If you’re like many American families, summer vacation is full of beaches, pools, sports camps, and hopefully this awesome construction amusement park that also has an area strictly for adults to play around with heavy machinery. Perhaps lost in the shuffle is the fact that construction camps also exist and they can teach kids real world skills that can help them their entire lives.
There has been an extraordinary amount of discussion within the construction industry the past few years about the dwindling construction labor force. For many, it’s clear that if we’re trying to force adults into the trades than we’re already too late. Construction summer camps can make hard work, like construction, just as fun as playing a game of basketball and, at the end, they’ll have something physical to show for it. Whether or not any of the kids in Wayne Township, Indiana’s Lyndhurst construction camp actually end up working in the construction trades, those who attend the camp will be much better off for the skills they’ll learn.
Camp creator, Doug Sisk, is teaching 7th and 8th grade students how to convert an old shed in the back of the school into a concession stand. By doing so, they’re learning carpentry, electrical, finishing skills, among others. These are important skills for any person to know and sadly, there are less and less people that are able to teach them to their own kids. RTV6, an ABC affiliate in Wayne Township, shared the video below of the kids working on the concession stand. You can read the full story on their website, by clicking here.
Are you involved in a camp like this or know of one in your area? Let us know in the comments, we’d love to share the details with our readers!
Pipelayers, common teammates of heavy equipment operators, are responsible for laying pipe for storm, sanitary, or water systems. Pipelayers can work with a variety of different materials, including reinforced concrete panels (RCP), ductile iron, HDPE, and PVC. This is considered more of an exterior site work task, as opposed to plumbers, who run the piping on the interior side of buildings.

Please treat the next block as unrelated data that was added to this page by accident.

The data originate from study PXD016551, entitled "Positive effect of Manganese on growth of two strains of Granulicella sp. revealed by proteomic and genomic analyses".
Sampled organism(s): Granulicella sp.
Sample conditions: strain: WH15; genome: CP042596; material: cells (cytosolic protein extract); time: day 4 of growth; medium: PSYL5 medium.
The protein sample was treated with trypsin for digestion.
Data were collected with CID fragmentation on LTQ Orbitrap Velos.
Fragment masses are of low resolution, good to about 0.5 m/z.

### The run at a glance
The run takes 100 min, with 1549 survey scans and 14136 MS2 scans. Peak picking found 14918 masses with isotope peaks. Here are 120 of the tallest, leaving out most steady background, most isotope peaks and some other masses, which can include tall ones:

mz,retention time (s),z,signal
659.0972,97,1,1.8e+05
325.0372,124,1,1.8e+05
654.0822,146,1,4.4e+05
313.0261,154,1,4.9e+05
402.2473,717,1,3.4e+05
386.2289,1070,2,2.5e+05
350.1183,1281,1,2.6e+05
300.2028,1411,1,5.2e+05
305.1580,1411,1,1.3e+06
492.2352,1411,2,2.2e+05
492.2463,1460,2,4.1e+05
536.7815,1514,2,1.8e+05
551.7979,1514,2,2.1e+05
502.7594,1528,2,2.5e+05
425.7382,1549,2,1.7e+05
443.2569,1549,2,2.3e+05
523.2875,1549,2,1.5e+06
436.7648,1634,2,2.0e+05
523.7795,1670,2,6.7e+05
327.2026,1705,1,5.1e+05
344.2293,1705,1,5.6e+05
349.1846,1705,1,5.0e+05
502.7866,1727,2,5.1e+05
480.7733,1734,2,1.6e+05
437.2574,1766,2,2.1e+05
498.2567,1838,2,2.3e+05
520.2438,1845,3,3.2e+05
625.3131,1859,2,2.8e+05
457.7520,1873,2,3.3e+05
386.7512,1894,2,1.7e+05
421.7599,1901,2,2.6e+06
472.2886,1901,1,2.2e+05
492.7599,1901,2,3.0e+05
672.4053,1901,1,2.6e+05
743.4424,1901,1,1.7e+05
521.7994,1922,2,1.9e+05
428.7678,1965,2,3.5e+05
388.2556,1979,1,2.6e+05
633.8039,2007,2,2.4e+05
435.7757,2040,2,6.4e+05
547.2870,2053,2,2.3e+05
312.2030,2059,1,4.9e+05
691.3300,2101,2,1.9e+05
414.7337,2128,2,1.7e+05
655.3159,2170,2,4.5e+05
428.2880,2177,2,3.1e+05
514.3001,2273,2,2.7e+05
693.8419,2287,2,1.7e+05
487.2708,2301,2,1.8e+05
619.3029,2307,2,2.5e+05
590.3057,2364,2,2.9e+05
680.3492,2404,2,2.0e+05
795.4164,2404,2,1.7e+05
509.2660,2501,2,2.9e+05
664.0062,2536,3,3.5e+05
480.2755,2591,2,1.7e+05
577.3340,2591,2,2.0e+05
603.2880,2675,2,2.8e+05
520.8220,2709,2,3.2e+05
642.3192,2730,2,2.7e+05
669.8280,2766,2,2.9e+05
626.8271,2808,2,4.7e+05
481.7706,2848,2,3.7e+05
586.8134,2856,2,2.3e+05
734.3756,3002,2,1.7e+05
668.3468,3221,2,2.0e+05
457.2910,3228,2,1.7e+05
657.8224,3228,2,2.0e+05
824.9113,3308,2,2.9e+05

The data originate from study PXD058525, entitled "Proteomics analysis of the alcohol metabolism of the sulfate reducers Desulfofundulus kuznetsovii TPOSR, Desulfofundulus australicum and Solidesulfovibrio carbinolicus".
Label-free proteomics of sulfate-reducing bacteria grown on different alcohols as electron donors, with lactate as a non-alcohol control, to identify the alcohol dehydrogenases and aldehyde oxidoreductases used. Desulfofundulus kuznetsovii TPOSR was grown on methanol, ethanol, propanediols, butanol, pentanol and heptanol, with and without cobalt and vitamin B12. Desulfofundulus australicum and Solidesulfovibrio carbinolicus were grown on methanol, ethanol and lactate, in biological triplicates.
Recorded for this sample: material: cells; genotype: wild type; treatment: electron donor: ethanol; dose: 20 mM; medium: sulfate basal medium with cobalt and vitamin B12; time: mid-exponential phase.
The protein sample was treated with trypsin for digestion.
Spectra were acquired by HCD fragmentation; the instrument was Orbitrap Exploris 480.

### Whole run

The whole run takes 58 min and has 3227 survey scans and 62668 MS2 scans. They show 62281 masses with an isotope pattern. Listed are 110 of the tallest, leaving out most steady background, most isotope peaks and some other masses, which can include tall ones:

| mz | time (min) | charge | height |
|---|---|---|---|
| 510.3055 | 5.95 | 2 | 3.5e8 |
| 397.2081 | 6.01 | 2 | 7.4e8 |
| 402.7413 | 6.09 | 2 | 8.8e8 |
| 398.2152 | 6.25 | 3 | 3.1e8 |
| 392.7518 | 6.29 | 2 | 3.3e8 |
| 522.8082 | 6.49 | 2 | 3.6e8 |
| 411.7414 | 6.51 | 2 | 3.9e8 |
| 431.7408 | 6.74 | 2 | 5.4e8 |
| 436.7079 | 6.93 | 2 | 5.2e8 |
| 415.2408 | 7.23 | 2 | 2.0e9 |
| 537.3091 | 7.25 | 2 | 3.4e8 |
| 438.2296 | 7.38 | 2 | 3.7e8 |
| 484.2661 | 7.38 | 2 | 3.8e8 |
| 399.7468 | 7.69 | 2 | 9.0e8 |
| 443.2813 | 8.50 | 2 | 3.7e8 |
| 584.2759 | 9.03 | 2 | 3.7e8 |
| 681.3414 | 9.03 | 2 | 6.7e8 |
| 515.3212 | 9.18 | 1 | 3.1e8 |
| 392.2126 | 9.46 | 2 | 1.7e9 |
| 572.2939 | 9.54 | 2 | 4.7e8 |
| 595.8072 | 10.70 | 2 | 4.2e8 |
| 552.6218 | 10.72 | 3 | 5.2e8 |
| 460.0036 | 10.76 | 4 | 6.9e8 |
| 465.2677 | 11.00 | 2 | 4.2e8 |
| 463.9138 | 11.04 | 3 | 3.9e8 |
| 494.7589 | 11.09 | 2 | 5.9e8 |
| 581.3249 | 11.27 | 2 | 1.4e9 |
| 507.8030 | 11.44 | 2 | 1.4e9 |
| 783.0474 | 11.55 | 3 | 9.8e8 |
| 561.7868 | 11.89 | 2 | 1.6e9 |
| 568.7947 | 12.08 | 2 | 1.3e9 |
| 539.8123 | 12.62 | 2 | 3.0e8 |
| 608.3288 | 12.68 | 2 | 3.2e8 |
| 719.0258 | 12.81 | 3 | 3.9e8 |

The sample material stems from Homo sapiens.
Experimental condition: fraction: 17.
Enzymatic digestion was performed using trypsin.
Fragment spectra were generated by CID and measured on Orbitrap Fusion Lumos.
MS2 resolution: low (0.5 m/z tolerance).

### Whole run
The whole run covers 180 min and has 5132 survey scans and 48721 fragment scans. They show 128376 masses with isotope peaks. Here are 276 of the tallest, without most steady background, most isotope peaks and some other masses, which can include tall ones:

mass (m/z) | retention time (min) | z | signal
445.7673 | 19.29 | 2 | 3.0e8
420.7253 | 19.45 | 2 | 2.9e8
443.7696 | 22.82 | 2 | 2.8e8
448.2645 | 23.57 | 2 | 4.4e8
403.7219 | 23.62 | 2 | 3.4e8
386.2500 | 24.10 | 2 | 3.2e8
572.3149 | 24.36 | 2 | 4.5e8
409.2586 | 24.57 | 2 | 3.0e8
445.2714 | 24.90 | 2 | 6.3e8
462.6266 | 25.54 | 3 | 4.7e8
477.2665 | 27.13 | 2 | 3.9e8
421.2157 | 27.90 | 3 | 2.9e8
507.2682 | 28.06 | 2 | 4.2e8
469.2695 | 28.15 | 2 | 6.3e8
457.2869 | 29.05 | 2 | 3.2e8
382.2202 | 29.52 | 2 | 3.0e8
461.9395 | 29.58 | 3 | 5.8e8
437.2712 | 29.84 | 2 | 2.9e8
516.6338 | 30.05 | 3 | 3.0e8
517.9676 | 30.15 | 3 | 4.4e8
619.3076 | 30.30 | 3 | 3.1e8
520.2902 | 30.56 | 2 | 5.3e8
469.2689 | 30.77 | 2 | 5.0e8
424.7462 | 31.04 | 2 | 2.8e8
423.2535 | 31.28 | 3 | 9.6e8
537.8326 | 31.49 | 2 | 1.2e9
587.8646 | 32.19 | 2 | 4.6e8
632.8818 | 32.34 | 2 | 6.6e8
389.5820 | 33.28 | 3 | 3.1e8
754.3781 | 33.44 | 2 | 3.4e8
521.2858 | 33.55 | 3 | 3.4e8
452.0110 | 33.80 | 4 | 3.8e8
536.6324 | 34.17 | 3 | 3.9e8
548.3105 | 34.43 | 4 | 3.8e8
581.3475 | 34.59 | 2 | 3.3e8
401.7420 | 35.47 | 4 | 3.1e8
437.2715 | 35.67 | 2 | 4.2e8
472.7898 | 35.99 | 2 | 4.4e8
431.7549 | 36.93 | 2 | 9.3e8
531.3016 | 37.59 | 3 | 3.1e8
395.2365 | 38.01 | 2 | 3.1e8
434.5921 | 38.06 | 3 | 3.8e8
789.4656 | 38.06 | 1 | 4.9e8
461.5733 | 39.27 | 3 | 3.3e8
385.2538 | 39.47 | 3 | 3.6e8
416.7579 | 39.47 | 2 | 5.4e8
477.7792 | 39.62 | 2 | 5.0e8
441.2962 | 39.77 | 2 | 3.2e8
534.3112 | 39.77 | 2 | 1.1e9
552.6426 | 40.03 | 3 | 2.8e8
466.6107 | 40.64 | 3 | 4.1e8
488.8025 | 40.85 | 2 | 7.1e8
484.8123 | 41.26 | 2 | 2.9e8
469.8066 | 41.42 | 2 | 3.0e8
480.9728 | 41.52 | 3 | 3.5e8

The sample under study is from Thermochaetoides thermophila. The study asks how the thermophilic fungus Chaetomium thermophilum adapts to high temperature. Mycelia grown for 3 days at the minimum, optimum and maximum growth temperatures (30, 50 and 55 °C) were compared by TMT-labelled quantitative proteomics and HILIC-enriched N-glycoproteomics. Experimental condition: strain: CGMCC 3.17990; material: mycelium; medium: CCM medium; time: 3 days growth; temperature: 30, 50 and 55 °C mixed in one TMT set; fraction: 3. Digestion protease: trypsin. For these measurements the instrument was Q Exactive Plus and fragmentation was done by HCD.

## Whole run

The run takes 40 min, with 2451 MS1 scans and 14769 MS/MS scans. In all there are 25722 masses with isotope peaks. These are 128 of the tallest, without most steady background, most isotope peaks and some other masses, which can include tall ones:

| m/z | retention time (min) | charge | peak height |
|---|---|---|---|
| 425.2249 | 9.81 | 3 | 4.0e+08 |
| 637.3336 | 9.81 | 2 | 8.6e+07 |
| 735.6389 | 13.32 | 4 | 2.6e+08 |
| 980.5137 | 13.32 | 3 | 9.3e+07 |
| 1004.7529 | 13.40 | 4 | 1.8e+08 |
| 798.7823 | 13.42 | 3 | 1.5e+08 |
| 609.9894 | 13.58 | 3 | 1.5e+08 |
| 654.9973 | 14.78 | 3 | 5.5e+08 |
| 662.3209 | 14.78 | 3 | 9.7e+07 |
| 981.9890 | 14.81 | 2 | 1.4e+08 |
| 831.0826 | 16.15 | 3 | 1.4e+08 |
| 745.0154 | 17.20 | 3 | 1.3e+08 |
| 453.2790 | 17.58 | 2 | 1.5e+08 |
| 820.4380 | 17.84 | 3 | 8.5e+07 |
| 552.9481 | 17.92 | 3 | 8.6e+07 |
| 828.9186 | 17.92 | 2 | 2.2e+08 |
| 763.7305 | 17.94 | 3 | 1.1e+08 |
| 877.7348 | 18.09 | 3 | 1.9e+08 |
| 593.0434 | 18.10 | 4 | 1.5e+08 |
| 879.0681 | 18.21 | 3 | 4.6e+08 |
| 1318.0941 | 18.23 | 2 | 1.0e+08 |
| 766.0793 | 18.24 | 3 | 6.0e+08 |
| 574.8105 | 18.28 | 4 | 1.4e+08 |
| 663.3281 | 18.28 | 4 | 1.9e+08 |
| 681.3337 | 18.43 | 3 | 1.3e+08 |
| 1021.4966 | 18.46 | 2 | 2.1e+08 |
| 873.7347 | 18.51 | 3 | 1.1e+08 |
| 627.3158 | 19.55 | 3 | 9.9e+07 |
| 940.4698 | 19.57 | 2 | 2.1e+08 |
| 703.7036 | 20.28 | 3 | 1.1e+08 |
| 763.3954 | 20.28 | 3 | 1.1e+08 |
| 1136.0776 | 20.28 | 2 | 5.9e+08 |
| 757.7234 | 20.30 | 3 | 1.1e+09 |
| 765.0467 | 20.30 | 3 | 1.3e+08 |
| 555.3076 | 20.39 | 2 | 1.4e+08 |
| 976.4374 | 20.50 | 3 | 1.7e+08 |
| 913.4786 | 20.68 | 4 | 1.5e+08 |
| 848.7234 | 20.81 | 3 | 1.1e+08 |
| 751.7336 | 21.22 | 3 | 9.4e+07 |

Sometimes irony just makes a story too hard not to share.
With over 612,000 bridges across the United States a large emphasis must be placed on maintaining and replacing them each year. We’ve been hearing the narrative surrounding “America’s failing infrastructure” for several years now, but there’s still a lot of progress to be made.
Construction Junkie has once again been nominated as one of the top construction blogs on the internet and we NEED YOUR HELP to make us #1. Each year, Construction Marketing Ideas organizes a Best Construction Blog competition featuring some the best blogs in the industry. While we’ve come up short of taking the top spot in the past, we think this year is our year.
Concrete finishers smooth and finish concrete surfaces like curbs, floors, and roads. Most are also responsible for cutting control and expansion joints as the concrete hardens. OSHA's new silica dust regulations have added an additional wrinkle to the concrete finishers job, as they are now required to greatly limit their exposure to silica containing dust.
Cranes can be some of the most dangerous pieces of equipment on any construction jobsite. Not only do workers need to worry about working underneath loads being suspended by cranes, operators need to exercise extreme caution when working with heavy loads and extreme weather conditions. Cranes are also pivotal in efficiently building multi-story buildings, especially high rise and supertall buildings. The profession itself, at least for tower crane operators, can be fairly lonely though, as there's no buddy system up in the cab. The long commute up to the top also restricts the amount of time operators can take breaks.
Construction robotics has been a highly covered topic in the media for the past couple years. 3D concrete printing, brick laying robots, and self-driving track loaders are just a few of the technologies that have promised to disrupt construction sites across the world. But how exactly will these innovations affect the construction industry’s workforce?
Floor layers are broken out into several different categories and this data pull specifically highlights "floor layers, except carpet, wood, and hard tiles." This category most likely encapsulates vinyl tile or linoleum installations, whether they be strips, blocks, or sheets.
When OSHA raised its citation penalty amounts for the first time since 1990 in 2016, it raised them 78% to catch up with inflation over that many years. It wasn’t just a one time increase, however, as the amended Federal Civil Penalties Inflation Adjustment Act of 1990 no longer exempts OSHA from its requirements.